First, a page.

Reykjavík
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From Free-range to Foam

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You’re in Reykjavík. Maybe on holiday, maybe you were born here, maybe some strange twist of fate has led you to eke out an existence on this northern island. Whatever. At some point, you’ll want to go out to eat.

In commemoration of one of the city’s best pastimes, here follows a subjective, incomplete, and unscientific list of recommendations for dining for all occasions.

Eating with beautiful people: Bistro-bars Vegamót or Oliver. Lots of drizzled balsamic glazes and eye candy.

Morsels in tiny boxes: Sjávarkjallarinn (the Seafood Cellar). Incredible food, shareable portions, creative presentation.

Spicy: Austur Indía Félagid (the East India Company) or Ban Thai. Two of the city’s best international restaurants use more than bottled ground pepper to heat up your meal.

Burgers and shakes: Hamborgarabúllan. Chocolate shakes, fries in baskets and hamburgers made with deer meat in their Egilsstadir branch. Yum.

The view: Grillid. Perlan (the Pearl) gets a lot of attention, but Grillid, atop Hotel Saga, is unforgettable.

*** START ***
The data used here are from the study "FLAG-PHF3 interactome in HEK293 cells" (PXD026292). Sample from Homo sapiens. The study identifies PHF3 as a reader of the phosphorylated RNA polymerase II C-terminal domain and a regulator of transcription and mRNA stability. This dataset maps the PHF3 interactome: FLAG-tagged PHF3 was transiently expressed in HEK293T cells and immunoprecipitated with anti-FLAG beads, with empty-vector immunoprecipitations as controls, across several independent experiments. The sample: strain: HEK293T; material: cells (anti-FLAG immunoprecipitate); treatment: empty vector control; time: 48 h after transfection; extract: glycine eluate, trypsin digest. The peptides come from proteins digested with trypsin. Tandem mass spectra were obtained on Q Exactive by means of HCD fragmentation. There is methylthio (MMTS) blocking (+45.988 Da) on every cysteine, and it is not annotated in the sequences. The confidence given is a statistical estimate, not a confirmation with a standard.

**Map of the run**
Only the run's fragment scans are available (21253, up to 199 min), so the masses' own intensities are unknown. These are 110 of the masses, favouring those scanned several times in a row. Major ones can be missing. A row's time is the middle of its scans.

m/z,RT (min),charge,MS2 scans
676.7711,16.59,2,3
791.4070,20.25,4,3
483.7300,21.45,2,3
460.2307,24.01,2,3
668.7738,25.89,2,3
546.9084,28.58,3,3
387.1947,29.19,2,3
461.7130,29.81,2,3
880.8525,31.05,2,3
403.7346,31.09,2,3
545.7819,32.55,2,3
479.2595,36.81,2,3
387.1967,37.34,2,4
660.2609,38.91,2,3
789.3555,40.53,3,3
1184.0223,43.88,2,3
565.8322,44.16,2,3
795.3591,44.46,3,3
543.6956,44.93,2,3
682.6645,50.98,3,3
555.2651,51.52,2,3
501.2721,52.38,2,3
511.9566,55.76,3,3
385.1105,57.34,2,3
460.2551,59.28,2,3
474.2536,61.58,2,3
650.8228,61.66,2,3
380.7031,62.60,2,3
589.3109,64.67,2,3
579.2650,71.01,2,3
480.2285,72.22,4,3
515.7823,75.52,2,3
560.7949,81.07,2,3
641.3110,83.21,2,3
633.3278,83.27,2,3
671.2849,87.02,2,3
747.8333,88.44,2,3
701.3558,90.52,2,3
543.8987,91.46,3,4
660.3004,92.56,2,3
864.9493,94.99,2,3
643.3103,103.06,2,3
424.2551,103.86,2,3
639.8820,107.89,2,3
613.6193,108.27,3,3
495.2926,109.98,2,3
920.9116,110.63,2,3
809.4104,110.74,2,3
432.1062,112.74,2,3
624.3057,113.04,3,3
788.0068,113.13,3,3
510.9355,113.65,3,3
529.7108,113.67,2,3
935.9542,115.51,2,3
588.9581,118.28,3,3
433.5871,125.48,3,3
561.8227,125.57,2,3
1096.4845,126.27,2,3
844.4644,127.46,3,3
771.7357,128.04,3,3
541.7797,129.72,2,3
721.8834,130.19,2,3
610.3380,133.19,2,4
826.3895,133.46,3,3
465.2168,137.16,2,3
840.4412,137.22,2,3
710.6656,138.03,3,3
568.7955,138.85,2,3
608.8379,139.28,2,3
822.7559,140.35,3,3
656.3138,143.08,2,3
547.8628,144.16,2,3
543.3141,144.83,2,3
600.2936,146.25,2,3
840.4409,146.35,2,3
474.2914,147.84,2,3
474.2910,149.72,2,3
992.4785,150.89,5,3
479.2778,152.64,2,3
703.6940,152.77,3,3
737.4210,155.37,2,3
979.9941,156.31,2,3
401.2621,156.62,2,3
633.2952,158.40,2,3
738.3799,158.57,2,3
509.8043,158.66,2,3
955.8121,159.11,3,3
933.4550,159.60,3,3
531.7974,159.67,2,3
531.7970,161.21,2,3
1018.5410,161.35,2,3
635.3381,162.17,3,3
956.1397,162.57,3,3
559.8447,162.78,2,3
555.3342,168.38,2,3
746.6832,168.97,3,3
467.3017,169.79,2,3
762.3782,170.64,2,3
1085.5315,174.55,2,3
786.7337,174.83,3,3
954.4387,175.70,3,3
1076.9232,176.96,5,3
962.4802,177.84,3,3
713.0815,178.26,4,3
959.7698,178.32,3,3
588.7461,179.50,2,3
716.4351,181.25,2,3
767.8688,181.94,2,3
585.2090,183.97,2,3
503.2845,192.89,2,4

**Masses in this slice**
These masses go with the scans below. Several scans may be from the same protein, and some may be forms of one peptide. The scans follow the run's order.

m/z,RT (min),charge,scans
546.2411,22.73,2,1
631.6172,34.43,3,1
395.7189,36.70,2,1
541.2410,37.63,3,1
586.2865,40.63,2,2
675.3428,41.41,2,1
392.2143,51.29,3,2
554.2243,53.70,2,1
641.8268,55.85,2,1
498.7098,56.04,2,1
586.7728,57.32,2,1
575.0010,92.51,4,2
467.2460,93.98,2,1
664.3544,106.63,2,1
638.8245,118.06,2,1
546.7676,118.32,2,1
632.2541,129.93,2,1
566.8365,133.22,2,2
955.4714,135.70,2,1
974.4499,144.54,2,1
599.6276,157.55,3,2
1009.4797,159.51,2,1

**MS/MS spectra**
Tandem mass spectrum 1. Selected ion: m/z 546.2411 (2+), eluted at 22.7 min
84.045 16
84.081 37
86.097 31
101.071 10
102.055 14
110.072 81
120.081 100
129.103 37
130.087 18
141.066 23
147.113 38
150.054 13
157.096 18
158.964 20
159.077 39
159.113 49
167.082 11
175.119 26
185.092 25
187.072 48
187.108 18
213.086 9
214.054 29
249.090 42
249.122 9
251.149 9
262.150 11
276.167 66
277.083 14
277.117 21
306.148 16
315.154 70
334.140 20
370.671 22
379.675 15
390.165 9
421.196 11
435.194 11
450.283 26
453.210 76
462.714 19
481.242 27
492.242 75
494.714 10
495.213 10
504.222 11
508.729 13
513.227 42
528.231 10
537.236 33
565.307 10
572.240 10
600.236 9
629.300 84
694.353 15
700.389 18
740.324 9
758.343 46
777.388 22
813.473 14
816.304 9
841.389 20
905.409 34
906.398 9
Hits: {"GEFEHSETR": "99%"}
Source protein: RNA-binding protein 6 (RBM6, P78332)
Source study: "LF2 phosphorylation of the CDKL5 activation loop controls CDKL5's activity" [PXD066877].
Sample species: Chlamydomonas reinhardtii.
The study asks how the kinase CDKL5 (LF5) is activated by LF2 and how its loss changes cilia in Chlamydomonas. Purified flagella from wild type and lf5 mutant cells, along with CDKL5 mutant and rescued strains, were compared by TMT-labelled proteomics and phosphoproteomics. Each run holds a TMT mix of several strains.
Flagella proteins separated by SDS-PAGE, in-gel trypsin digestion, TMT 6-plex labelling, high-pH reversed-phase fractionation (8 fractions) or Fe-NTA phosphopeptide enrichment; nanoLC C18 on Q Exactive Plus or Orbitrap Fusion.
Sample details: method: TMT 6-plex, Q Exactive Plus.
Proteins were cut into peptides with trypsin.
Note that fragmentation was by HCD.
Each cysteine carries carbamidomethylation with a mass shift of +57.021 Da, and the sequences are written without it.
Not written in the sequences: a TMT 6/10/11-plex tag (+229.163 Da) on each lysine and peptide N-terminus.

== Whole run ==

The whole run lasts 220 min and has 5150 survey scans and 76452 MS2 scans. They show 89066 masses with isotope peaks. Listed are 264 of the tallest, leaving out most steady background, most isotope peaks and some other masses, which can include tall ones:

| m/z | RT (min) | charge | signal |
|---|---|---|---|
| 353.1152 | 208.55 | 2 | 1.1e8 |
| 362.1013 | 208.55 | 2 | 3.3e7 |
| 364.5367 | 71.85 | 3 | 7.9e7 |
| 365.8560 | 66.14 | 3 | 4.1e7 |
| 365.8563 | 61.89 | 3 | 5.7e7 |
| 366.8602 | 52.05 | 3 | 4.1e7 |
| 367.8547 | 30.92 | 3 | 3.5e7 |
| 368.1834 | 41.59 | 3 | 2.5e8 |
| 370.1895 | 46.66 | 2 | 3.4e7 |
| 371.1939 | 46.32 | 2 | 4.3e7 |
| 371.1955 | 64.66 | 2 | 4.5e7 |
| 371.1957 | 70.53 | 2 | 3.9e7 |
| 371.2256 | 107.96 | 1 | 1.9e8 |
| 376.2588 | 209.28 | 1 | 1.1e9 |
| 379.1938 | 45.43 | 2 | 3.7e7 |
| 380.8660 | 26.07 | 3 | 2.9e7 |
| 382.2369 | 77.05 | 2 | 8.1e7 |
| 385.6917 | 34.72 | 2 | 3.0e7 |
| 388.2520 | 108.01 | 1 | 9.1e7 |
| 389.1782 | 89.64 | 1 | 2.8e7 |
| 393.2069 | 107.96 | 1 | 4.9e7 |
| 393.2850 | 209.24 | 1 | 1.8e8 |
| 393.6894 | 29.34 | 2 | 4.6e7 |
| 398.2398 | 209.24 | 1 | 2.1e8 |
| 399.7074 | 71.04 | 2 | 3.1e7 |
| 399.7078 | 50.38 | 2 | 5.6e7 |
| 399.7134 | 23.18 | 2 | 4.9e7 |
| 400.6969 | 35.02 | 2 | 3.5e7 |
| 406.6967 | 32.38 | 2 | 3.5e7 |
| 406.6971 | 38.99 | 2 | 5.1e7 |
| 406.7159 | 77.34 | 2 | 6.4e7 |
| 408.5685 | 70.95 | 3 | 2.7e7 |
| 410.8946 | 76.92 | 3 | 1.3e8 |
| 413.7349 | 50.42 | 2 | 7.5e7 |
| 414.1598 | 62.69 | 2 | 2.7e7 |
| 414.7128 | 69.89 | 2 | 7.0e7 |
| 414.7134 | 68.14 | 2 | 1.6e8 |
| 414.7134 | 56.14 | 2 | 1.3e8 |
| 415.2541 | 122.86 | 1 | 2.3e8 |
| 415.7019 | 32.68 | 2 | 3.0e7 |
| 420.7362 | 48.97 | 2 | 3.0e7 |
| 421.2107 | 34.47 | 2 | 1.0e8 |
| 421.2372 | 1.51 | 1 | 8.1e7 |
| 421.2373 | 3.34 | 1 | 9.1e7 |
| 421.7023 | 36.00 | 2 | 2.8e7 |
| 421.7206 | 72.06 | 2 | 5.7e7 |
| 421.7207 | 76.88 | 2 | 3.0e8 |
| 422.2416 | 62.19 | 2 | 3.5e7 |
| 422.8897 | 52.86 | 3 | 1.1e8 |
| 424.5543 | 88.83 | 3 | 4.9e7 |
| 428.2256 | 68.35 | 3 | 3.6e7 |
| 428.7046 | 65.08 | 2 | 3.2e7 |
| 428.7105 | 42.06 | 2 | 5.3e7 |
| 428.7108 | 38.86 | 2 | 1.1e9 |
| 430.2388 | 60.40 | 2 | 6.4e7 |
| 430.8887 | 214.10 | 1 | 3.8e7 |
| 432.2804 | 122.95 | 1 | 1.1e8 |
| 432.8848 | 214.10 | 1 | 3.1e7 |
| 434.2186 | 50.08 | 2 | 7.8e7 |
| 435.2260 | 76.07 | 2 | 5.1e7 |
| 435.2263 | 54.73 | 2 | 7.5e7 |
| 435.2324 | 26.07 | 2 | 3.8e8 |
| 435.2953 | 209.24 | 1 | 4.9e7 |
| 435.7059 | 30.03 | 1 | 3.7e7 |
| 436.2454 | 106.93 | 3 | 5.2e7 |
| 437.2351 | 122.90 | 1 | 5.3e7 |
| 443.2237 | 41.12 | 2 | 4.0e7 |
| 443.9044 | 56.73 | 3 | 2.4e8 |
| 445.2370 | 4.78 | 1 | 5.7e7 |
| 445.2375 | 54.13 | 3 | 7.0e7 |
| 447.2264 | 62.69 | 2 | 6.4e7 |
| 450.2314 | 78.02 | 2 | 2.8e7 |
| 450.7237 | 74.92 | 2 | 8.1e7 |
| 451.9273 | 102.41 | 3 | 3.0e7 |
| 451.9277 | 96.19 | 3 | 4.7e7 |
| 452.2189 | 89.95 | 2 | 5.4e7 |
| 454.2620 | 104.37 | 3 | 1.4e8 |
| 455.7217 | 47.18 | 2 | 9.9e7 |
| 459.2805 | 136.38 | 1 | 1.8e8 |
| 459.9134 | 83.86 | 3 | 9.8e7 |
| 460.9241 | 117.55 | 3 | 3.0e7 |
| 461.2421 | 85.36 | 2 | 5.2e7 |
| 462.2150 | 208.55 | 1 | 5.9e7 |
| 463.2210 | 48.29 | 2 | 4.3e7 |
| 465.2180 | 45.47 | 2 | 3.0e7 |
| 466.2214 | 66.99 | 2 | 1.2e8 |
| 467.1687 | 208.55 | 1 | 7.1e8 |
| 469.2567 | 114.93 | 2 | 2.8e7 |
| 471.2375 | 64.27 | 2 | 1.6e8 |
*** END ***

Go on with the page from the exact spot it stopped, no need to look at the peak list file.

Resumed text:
Schmooze your date: Skólabrú. Live piano and rose petals scattered over the table.

Schmooze your non-Icelandic parents: Við Tjörnina (By the Pond). Bordering on the twee, it’s just what visitors imagine traditional Icelandic fine dining to be.

Schmooze your Icelandic parents: Humarhúsið (the Lobster House). Established, in an old building, lots of lobster.

Bloody hunks of meat: Argentina. Best steaks in town. Thanks to well placed plants and dim lighting, also a contender for “Best place to conduct your secret affair”.

Corporate Entertainment: Vox. Great food, great service, expansive wine list. Perfect for expense accounts.

Foam: b5, Silfur, and many others. Frothy sauces, soups, and desserts have been all the rage in the capital over the past few years. Foamy fixtures were noticeably absent on a recent visit to trend-setting Vox, however, so it may have past its heyday. Get it while it lasts.

Bon appétit!

ER [email protected]

Views expressed here are the author's own and do not necessarily reflect the opinions of Iceland Review.